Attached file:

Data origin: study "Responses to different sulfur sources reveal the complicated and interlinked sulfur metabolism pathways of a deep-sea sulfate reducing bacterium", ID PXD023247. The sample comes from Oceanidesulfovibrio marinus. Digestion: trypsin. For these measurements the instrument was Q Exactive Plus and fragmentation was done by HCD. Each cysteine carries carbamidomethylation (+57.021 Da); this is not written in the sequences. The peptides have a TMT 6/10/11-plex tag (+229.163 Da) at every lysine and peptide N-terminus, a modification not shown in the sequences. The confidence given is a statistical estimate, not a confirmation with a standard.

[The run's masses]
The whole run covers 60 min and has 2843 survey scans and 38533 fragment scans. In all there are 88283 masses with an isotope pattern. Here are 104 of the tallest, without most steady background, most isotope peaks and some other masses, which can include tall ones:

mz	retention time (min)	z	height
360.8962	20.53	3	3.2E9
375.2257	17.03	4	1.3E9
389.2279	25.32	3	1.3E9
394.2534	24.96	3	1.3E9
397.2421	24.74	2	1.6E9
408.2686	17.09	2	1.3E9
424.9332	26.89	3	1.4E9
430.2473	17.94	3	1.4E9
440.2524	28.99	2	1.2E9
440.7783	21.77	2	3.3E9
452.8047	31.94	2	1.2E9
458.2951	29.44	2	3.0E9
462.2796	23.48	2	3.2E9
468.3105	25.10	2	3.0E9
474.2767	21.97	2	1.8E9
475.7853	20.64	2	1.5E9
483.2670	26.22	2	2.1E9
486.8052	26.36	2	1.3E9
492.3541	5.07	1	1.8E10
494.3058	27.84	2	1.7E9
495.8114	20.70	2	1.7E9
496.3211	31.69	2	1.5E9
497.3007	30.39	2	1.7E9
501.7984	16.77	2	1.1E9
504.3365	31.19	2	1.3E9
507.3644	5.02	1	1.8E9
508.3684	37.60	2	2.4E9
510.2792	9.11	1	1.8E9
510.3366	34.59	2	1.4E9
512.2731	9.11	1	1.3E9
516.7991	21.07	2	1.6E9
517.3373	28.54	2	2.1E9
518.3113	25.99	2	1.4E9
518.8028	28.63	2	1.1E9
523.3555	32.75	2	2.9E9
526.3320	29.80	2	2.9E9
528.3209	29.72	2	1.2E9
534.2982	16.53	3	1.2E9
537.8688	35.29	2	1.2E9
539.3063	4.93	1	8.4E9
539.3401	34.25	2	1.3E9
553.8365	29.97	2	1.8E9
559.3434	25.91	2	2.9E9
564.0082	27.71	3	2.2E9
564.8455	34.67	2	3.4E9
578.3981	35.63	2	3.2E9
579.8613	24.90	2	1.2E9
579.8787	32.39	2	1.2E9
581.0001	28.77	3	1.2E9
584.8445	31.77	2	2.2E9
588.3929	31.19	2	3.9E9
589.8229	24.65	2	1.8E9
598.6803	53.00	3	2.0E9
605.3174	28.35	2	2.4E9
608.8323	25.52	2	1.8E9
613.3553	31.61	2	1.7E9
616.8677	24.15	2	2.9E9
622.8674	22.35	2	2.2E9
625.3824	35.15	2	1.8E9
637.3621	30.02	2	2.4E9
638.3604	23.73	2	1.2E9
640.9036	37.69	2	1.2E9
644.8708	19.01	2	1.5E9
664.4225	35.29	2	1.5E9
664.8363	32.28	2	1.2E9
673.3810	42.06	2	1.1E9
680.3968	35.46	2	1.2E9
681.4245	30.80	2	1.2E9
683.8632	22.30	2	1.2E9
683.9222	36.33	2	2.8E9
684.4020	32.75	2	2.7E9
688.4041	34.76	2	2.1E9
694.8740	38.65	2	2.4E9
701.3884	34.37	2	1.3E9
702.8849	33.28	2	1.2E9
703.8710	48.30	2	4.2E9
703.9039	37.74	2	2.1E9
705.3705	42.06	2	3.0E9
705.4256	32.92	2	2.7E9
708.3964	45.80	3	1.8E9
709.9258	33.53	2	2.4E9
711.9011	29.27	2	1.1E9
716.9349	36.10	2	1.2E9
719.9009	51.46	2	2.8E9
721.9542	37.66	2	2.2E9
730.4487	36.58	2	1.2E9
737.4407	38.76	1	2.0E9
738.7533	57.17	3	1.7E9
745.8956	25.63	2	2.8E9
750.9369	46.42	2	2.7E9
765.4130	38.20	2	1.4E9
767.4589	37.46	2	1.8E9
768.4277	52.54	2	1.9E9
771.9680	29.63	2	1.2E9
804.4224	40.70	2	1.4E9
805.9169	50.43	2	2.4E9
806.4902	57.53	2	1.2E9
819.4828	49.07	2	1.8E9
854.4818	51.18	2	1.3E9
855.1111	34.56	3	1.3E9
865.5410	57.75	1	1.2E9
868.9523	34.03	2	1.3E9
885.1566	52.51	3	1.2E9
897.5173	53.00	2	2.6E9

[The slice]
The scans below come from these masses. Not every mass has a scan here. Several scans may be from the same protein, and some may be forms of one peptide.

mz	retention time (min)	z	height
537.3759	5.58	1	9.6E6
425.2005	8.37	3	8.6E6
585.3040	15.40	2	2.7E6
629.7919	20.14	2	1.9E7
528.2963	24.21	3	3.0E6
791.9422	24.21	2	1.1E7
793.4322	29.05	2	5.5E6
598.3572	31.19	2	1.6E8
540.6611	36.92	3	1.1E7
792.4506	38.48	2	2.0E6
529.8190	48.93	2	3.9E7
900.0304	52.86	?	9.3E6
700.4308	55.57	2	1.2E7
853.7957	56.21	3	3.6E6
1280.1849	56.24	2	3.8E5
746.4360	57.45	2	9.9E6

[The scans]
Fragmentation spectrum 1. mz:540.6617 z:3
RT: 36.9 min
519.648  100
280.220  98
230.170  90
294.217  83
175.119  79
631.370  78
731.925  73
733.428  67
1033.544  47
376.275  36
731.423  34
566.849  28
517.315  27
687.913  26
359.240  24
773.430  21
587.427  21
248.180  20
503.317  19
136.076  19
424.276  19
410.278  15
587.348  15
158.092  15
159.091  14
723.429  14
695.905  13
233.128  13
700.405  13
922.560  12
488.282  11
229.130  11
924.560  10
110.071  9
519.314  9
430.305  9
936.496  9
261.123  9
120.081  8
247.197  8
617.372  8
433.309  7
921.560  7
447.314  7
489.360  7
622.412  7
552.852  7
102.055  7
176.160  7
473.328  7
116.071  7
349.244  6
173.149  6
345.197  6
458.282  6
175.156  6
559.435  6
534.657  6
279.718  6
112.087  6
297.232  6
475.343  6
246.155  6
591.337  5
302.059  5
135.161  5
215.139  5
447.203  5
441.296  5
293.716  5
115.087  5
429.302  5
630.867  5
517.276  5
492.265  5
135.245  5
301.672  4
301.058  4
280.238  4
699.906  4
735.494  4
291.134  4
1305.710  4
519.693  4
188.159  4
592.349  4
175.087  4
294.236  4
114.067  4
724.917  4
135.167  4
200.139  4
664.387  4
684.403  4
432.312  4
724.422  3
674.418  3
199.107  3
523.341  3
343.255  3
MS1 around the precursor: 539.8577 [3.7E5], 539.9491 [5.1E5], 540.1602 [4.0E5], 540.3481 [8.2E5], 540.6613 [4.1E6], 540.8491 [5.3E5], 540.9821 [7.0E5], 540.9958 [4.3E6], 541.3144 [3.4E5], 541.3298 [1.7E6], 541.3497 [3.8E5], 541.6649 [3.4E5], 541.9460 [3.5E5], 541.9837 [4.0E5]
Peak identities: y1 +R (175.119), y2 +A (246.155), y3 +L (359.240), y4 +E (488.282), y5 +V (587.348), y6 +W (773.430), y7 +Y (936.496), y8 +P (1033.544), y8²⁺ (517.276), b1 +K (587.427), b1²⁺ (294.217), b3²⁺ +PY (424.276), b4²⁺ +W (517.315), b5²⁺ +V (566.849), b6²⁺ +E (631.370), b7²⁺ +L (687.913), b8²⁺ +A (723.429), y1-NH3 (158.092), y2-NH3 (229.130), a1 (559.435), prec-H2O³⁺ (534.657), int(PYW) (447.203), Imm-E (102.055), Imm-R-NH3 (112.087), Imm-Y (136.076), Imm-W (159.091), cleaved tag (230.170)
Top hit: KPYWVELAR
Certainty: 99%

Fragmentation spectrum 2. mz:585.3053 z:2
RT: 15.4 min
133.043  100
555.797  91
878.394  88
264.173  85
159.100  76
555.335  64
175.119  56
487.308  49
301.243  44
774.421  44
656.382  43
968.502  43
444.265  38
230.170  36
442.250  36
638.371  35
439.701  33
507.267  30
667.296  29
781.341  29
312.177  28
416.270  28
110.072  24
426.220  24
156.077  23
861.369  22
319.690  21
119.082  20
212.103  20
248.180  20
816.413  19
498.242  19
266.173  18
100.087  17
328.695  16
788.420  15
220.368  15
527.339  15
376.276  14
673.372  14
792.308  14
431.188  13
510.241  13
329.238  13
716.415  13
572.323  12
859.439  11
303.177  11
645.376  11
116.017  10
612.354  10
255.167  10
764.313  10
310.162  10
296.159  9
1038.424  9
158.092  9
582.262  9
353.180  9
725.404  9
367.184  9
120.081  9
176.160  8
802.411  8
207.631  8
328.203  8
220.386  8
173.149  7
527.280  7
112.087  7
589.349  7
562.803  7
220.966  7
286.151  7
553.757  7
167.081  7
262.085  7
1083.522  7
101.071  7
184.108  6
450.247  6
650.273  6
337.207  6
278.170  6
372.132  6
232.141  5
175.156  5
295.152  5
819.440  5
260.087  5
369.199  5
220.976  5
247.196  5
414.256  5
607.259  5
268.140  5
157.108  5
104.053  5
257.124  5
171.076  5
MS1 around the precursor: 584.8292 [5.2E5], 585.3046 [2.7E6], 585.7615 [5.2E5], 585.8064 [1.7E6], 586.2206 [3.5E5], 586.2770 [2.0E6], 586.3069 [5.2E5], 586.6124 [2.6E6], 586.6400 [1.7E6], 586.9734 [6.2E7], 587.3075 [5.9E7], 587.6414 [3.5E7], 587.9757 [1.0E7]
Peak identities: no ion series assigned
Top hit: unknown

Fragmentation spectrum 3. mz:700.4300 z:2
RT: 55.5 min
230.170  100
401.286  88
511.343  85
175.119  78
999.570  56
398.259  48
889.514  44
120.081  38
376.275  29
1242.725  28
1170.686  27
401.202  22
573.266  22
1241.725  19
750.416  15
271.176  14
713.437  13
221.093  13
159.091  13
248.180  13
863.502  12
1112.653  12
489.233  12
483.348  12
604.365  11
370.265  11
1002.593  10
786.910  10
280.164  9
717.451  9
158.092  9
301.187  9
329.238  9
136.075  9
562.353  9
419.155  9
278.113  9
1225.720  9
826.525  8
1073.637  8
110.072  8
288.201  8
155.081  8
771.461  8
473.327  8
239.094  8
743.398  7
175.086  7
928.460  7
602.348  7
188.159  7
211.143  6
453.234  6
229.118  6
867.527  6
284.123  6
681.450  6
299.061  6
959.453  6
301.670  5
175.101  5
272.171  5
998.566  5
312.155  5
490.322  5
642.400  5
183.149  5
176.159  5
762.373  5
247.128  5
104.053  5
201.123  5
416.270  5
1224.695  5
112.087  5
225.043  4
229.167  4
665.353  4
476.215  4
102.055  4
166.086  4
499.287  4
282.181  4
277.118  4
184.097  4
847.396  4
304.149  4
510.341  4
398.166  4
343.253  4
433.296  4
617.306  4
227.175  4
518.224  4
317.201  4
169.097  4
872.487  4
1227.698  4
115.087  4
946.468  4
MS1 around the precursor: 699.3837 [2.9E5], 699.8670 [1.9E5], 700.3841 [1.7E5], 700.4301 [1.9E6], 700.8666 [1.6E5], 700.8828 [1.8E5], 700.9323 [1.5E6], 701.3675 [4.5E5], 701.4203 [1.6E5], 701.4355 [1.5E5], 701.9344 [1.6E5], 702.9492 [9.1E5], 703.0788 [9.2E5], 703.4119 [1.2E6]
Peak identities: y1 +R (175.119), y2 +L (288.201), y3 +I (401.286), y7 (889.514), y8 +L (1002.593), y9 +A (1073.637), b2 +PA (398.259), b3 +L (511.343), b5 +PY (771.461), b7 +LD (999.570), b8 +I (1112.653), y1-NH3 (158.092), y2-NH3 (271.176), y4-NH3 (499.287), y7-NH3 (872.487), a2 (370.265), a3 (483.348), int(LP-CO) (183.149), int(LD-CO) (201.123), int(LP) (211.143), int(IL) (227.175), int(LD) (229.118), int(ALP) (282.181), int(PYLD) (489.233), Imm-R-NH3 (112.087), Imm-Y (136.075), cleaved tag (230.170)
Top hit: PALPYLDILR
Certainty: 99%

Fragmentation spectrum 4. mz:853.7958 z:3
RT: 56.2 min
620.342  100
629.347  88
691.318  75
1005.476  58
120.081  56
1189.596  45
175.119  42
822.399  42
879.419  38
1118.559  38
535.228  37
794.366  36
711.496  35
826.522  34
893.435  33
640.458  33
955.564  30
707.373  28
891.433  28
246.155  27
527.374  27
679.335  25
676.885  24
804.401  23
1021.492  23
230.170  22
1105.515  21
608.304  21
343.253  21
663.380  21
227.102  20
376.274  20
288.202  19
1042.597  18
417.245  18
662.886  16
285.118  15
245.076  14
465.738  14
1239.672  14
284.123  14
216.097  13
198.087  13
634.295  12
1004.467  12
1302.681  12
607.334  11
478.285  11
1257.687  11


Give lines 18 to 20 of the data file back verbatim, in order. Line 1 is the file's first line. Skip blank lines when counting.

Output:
468.3105	25.10	2	3.0E9
474.2767	21.97	2	1.8E9
475.7853	20.64	2	1.5E9